This package was quickly dubbed the "Joaquín package," as news of it heavily laced with rumors and information gaps spread by word of mouth due to the secrecy surrounding the purge issue. It touched off a serious controversy within civil society and in the FMLN itself, since the party was involuntarily seen as giving the armed forces a seal of approval.

Salvadoran society in its majority demanded total compliance with the accords regarding the purges. Internationally, opposition to accepting any variation of the recommendations made by the Ad Hoc Commission was unanimous. The Group of Friendly Nations (Colombia, Spain, Mexico and Venezuela), the UN Security Council and even the United States made clear their rejection of any violation of the peace accords on this point.

The strong stance of the UN, which continues to demand the full purging and roundly refuses to mediate any negotiations with a new "package" on the table, together with the blow the "Joaquín package" received in Salvadoran public opinion, brought the FMLN back together after its undeniable crisis. FMLN general coordinator Shafick Handal reaffirmed the need for a total and rapid purging, characterizing it as "the heart and soul" of the peace process.

Some More Time

It is presumed that, when President Cristiani took office, he promised to keep General Ponce as Defense Minister throughout his term. On a number of occasions, Cristiani has said that Ponce was very helpful in moving the negotiations forward. But it can also be assumed that the 15 military officers whose purge is still pending have threatened Cristiani with revealing information that would involve him in human rights violations, especially in the case of the November 1989 murder of the Jesuits, in which the "intellectual authors" of the murders are still at large.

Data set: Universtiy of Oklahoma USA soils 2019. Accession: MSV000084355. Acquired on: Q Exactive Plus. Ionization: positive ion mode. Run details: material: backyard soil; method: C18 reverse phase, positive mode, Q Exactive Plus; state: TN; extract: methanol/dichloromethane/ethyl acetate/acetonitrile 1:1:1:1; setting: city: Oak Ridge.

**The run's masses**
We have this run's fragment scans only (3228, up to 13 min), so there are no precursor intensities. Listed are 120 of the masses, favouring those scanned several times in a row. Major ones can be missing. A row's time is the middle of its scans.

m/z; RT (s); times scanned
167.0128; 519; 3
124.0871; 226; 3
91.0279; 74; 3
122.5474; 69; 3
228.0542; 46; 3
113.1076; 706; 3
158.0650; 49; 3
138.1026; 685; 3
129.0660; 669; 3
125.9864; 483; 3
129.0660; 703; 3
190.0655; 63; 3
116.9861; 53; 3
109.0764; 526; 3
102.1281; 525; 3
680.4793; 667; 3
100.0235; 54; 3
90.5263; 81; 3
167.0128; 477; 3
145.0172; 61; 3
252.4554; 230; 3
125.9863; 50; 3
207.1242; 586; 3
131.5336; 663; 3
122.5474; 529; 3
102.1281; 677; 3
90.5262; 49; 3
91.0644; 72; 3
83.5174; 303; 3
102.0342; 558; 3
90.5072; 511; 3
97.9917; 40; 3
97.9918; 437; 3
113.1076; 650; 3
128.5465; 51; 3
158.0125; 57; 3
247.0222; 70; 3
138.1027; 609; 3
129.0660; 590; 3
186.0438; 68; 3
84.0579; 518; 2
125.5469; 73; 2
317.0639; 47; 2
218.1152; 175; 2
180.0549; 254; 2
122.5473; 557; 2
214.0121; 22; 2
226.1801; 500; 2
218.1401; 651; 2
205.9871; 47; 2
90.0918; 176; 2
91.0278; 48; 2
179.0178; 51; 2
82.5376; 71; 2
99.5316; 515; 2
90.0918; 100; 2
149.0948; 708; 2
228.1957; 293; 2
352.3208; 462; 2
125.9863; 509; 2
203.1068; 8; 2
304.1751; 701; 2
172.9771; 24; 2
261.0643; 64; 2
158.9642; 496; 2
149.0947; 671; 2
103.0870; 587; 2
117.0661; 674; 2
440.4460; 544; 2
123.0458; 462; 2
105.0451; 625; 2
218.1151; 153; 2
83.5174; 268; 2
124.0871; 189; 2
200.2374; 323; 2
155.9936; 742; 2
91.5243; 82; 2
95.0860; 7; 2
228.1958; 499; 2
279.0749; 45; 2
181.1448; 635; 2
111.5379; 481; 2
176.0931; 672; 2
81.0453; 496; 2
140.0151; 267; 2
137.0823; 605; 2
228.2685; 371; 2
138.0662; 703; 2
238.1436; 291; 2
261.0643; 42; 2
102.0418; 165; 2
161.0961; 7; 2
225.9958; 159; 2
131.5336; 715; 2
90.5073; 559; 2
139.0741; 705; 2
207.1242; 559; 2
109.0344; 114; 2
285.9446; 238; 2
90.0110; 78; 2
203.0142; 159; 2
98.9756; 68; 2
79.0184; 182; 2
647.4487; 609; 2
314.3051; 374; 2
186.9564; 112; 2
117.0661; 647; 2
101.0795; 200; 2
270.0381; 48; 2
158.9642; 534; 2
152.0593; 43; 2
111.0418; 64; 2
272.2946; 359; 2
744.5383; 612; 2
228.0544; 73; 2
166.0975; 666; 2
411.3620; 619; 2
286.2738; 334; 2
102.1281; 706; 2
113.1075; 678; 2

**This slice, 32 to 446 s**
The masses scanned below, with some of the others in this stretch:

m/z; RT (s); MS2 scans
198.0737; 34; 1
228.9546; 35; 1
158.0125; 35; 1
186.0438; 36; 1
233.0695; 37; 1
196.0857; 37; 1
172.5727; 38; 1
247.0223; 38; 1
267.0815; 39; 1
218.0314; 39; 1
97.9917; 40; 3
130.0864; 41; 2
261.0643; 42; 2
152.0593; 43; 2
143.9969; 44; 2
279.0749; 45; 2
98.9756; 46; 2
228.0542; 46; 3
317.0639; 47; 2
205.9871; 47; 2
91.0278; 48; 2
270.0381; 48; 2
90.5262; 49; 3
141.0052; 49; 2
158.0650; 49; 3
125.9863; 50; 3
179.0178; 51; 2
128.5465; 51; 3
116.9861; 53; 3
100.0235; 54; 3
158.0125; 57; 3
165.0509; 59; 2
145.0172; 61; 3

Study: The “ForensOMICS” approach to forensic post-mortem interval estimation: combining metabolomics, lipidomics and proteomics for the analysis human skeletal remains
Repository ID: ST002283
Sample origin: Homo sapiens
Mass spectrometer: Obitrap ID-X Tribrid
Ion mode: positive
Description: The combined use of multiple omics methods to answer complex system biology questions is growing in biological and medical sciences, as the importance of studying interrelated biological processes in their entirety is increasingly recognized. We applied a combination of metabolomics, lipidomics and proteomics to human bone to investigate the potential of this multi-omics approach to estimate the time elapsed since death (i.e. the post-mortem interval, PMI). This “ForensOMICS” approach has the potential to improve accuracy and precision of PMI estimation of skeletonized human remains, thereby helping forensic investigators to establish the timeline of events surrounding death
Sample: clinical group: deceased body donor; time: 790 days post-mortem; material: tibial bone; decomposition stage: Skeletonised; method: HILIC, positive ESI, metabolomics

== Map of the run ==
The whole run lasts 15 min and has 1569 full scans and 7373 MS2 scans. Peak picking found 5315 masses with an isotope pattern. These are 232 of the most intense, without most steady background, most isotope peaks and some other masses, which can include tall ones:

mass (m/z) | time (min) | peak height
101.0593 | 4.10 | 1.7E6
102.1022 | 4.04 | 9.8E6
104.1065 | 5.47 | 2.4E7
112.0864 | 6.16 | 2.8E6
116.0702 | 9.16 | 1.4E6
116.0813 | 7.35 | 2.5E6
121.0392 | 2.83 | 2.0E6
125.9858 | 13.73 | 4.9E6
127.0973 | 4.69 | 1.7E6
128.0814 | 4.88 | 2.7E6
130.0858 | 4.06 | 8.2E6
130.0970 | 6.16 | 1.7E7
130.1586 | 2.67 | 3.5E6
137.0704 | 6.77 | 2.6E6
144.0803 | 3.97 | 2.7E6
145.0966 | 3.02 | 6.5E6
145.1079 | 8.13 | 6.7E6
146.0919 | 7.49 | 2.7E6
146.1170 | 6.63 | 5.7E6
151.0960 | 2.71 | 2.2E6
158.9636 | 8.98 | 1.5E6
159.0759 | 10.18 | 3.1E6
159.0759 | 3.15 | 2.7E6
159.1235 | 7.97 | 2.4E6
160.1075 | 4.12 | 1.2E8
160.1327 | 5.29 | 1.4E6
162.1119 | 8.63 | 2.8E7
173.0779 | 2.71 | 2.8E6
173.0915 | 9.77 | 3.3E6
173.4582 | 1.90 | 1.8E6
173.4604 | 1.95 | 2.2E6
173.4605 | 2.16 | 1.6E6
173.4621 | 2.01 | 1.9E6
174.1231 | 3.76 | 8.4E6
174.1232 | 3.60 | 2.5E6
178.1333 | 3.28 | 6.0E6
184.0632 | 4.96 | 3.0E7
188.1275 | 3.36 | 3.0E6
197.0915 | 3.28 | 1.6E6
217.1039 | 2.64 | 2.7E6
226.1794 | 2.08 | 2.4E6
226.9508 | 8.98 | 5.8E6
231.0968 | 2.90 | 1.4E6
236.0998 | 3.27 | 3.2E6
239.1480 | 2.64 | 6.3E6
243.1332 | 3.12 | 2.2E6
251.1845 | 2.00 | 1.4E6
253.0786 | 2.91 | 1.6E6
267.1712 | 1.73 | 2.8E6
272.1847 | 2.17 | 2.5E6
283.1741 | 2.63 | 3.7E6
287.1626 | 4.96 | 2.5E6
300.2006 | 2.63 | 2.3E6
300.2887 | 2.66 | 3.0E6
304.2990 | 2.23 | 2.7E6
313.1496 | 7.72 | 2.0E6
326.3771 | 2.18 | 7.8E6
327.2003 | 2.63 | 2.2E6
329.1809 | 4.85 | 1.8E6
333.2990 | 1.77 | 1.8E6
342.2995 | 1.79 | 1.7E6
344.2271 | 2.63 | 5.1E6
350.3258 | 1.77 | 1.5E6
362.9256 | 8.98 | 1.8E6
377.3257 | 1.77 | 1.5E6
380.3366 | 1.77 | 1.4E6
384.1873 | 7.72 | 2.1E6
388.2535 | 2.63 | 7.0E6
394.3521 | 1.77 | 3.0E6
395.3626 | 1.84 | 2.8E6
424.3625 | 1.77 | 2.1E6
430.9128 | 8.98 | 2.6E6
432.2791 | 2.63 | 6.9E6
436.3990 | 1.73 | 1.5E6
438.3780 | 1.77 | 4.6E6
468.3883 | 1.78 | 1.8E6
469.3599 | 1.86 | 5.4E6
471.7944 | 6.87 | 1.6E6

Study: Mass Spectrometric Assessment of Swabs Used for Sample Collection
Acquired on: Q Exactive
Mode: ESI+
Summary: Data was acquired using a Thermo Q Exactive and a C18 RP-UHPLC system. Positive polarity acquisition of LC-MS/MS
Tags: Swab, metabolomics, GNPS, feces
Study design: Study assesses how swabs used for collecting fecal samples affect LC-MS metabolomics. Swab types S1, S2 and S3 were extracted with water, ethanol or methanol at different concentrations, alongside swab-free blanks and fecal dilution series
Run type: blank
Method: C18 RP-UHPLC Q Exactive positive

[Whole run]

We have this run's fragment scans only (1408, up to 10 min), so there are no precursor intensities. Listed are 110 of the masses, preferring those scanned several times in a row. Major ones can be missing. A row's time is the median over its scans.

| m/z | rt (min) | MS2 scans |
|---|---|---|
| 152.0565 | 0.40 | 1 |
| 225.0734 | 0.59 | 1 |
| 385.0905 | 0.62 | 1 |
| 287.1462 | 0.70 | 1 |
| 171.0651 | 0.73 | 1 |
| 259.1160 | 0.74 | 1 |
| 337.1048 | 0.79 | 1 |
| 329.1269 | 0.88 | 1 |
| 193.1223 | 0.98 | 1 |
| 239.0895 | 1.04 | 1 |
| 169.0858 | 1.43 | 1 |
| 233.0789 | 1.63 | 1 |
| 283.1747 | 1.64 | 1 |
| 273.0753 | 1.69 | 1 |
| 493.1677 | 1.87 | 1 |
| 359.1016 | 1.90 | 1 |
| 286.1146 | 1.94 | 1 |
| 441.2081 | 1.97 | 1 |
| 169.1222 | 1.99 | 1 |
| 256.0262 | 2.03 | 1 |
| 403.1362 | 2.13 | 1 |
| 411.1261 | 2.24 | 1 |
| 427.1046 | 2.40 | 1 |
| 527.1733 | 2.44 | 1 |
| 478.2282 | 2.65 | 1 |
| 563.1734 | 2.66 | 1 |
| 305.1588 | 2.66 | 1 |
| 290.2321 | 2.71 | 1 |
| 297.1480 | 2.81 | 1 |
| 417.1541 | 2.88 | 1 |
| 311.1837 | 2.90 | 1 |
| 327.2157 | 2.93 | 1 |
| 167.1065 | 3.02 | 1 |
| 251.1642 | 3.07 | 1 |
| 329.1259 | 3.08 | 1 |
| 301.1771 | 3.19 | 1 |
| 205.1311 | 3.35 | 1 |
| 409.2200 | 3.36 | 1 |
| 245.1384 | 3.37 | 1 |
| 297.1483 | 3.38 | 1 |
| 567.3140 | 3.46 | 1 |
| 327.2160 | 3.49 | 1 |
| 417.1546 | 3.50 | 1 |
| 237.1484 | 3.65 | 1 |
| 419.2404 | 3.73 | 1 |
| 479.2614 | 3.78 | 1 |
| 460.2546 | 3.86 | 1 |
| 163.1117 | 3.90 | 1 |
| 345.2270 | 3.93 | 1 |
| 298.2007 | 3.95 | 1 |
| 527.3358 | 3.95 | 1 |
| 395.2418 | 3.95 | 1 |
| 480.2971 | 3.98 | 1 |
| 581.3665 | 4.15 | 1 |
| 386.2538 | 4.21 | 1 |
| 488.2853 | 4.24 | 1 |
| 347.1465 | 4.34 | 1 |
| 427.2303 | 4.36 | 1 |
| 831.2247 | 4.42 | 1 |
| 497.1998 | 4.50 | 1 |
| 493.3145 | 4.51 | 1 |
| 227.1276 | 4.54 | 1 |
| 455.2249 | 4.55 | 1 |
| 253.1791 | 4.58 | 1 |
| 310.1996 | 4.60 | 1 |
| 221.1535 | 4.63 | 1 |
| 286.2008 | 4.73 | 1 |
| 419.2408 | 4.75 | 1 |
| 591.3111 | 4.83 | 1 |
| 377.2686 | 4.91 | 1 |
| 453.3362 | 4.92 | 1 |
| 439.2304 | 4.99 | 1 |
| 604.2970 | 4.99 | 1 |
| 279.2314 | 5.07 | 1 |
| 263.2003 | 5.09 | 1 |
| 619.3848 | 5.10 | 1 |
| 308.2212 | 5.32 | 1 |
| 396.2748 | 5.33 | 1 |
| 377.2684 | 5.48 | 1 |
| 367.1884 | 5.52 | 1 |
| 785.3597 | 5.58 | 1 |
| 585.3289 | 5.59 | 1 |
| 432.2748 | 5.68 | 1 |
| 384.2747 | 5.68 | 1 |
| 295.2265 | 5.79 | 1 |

After the January crisis, most people both inside and outside of El Salvador are giving Cristiani a prudent amount of time to finally comply with the military purging. Remaining totally silent, the military officers themselves are hoping that, as time passes, the issue will be forgotten and the avalanche of statements from different social and political forces inside the country will not come to anything more for instance, to mass mobilizations within the country or perhaps a cut in or freezing of US or European economic assistance.

Division within the FMLN?

What is at the heart of the "division" within the FMLN that was expressed during this moment? There have always been contradictions, but this time they were flourishing anew, even though this is a less critical moment than some have been in the past. There are currently sectors within the ERP and the RN who view what is now taking place in Salvadoran society as a result of the peace accords as a "consensus" among social and political forces. They feel that, from here on in, it is important to insure that civil society has hegemony, which can only be reached through national consensus. To achieve a broader consensus, they argue, the FMLN should move towards the "center," because only from a center position can consensus be achieved and broader social and political sectors brought in.